Sisyphus’ map of tiny, perfect things

I’ve posted about Albert Camus’ philosophy regarding Sisyphus and how imagining him happy is a way to look at one’s own mundane, plodding life.

And I’ve also mentioned how Groundhog Day’s Phil Connors embodies Sisyphus.

Nice artwork, eh?

Well, I recently watched a campy, but fairly endearing story that takes both of those themes and includes them in the script.

“The Map of Tiny, Perfect Things” (Amazon Prime) does a pretty good job of depicting the trope of being stuck in the same day for eternity. It may not be worth watching more than once (like Bill Murray’s film), but it’s worth at least one viewing.

What struck me, of course, is that this connection I’d made between Phil Connors being Sisyphus was one I’d shared prolly four years ago. And it was cool to see the theme exposed in a film.

There’s the map of perfect things (places)

 

Dear ‘Mudge: About your addiction to TV

Dear ‘Mudge,

I’ve been thinking about the phenomena of consuming visual-aural narrative and how I believe our minds react and respond to the sequential stimulation they offer. Or, to put it another way, why do movies engage us so?

I’m sitting here watching yet another movie I’ve seen a half dozen times, Wolverine. Regardless of what one’s opinion is of this one film, to me it’s engrossing at times, flippant or amusing at others. It, like its hundreds of thousands of brethren, does something to my brain, it captivates me — for a time.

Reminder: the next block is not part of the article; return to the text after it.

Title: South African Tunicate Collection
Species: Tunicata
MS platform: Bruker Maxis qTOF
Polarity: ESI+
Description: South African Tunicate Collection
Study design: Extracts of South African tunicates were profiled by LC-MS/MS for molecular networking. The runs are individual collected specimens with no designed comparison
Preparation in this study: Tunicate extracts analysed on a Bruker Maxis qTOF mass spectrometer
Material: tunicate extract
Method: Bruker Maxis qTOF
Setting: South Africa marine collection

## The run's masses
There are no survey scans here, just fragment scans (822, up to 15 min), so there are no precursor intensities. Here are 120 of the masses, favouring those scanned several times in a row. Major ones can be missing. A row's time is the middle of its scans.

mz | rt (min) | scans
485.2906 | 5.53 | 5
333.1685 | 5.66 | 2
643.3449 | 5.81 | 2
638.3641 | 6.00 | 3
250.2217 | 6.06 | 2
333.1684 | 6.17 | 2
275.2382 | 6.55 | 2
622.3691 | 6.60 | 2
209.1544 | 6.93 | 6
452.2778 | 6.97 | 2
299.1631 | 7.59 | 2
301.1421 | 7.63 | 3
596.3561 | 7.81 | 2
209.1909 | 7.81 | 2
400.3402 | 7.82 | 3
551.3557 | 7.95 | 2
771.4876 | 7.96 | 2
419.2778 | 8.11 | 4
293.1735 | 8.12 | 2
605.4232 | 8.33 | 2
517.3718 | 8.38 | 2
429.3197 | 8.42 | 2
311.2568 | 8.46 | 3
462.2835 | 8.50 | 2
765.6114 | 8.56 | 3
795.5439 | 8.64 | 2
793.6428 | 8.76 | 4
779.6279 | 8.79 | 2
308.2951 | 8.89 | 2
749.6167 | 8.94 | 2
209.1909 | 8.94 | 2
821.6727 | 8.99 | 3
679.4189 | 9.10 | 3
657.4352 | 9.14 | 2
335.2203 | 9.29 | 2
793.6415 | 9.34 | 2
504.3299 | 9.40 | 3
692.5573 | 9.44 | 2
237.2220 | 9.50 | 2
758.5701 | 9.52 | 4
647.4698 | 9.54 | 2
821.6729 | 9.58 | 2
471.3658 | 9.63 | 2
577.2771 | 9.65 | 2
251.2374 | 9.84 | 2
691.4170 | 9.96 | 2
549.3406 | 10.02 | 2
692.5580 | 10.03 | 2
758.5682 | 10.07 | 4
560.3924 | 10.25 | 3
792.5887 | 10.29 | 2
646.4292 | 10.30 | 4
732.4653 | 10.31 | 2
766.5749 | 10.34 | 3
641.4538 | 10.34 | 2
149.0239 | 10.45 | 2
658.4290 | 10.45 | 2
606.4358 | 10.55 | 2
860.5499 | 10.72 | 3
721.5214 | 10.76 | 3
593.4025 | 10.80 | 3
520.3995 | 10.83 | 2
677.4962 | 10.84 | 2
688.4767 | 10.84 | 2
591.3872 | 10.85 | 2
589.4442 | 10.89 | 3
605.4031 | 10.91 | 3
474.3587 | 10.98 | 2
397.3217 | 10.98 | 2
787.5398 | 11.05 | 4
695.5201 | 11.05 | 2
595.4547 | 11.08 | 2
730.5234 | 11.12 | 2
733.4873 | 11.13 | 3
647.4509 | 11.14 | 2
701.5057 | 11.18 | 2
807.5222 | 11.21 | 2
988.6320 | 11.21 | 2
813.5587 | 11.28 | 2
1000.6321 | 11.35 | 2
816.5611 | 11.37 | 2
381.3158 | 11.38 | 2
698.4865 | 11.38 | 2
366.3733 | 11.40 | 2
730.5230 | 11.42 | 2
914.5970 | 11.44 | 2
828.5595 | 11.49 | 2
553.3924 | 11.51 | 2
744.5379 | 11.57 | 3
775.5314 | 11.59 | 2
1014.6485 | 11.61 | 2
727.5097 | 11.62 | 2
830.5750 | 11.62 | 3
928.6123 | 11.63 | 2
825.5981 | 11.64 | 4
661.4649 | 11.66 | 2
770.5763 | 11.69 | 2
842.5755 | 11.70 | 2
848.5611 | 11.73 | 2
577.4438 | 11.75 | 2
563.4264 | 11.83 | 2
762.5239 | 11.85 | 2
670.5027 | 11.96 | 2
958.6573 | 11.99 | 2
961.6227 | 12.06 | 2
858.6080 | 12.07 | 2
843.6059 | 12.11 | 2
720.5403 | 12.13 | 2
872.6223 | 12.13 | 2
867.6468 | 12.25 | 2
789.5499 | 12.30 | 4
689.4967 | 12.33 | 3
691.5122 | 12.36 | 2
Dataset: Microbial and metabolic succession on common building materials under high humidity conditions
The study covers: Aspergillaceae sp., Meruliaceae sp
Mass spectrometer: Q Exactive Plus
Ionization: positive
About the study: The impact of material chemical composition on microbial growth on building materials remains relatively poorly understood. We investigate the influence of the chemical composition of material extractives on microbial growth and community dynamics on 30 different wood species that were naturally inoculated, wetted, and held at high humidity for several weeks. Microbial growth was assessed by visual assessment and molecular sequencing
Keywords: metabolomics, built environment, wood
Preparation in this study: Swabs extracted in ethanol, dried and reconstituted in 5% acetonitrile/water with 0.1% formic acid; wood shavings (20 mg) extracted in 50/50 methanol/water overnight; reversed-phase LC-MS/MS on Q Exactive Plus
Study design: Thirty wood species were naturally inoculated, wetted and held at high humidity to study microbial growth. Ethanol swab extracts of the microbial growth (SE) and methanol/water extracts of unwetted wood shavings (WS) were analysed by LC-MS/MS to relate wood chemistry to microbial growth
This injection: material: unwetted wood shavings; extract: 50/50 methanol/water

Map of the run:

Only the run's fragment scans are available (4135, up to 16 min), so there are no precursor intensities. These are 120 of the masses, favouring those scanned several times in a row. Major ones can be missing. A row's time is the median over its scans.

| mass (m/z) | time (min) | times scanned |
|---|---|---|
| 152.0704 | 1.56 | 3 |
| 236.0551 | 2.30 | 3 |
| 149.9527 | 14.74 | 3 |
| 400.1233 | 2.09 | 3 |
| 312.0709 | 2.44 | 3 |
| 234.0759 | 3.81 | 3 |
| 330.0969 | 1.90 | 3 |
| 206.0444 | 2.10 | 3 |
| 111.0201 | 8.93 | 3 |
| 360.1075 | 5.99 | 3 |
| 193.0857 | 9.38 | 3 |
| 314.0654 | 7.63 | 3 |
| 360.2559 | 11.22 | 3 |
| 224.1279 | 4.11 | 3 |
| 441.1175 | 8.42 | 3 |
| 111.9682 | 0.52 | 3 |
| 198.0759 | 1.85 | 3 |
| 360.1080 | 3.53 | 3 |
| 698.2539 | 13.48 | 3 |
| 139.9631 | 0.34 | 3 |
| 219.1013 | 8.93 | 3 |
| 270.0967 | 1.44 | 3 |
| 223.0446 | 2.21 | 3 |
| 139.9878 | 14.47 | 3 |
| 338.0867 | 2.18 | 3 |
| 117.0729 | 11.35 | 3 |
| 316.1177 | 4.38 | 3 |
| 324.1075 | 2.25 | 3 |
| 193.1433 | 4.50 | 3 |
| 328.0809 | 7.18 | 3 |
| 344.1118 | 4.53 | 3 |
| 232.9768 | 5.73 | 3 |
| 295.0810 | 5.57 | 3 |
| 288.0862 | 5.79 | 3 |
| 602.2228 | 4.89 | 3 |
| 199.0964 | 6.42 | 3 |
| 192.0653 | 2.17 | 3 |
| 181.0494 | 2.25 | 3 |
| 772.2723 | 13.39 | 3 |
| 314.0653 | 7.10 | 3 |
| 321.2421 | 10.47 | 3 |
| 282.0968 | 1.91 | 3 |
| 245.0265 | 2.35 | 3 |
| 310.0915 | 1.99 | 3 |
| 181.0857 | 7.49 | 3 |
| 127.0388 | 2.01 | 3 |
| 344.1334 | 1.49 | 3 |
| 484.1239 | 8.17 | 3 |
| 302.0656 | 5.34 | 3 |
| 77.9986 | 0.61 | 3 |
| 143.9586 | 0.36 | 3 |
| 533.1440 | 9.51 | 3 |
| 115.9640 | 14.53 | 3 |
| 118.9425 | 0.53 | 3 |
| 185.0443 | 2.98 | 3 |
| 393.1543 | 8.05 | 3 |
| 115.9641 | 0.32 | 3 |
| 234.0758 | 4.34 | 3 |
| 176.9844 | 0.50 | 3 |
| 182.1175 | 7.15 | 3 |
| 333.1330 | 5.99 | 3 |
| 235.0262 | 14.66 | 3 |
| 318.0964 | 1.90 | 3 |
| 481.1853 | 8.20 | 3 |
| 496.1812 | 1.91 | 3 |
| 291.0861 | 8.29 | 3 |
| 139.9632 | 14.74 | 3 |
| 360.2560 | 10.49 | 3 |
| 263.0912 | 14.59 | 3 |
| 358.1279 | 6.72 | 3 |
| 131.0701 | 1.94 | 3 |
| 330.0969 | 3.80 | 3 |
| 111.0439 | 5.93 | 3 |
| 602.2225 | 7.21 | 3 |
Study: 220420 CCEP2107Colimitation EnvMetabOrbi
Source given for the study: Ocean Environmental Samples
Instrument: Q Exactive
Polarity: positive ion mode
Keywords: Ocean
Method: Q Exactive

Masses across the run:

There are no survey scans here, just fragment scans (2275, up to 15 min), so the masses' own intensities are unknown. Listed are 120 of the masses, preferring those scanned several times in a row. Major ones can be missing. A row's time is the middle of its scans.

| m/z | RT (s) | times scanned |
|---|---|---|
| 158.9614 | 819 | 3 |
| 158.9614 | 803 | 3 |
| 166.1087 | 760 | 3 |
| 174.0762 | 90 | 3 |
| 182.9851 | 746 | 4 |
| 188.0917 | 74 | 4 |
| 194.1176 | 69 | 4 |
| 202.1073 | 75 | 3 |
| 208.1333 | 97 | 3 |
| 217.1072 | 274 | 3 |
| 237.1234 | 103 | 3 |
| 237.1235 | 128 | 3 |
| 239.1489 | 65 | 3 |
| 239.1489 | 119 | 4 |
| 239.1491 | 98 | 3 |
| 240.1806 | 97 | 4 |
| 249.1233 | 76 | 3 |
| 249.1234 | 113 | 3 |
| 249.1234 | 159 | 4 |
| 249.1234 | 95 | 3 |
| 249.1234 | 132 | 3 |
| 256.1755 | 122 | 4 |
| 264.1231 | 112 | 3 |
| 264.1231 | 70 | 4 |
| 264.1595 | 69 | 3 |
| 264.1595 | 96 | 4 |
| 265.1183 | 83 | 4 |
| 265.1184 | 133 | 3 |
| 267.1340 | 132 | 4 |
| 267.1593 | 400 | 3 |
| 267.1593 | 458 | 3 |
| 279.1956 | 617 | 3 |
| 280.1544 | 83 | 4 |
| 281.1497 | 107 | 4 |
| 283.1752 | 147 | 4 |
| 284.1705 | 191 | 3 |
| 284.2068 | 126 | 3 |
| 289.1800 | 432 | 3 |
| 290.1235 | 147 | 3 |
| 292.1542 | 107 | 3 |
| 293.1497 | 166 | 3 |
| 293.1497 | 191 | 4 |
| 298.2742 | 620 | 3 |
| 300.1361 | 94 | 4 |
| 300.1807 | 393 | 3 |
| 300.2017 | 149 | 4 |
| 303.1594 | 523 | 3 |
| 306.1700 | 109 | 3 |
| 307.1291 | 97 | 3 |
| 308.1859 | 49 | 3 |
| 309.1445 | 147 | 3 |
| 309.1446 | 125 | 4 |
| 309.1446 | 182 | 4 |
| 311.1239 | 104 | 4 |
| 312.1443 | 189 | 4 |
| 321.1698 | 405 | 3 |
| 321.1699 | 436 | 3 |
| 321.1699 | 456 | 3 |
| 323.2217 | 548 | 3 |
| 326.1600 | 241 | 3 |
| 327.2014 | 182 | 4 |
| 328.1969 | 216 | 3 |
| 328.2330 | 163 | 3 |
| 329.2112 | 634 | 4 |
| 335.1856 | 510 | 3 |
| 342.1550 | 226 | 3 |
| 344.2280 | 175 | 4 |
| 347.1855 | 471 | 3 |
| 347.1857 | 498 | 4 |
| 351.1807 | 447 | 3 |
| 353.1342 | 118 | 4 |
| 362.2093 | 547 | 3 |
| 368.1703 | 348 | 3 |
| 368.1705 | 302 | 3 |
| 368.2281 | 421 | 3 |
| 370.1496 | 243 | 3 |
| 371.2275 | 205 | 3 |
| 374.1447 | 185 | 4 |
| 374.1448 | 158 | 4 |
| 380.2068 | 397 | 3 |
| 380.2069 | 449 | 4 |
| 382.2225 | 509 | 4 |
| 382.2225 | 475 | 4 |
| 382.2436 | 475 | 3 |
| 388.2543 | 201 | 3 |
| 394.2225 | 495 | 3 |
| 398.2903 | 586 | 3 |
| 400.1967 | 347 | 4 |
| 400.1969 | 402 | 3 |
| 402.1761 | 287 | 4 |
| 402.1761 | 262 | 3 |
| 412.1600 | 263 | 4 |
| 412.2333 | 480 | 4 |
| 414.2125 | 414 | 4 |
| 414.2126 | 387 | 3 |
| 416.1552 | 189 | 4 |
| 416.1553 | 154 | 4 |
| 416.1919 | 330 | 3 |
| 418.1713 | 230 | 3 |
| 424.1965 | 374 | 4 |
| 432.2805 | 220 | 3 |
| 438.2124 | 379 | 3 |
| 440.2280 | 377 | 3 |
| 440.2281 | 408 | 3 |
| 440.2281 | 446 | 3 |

And then it’s over. The sequence of events completes and what was once riveting, is now just a memory of bits and pieces that only vaguely come to mind when I concentrate on them. Which I don’t.

In-movie-mind is this experience which is different than normal existence. We can think about scenes in a film or captivating television show but these thoughts are nothing like consuming the media itself. Watching one is like being there, in the moment — at least with a good one. And although one may have previously viewed the cinematic experience before, one can still drift into it and relive it upon watching it again.

What is this sensation? Why and how is it different than normal experiential life?

Have you thought about this curiosity yourself?

Does your trailer come with an in-home theater?

‘Mole

~~~

Had to throw in a gratuitous flickpic cuz, you know, pictures ‘n posts.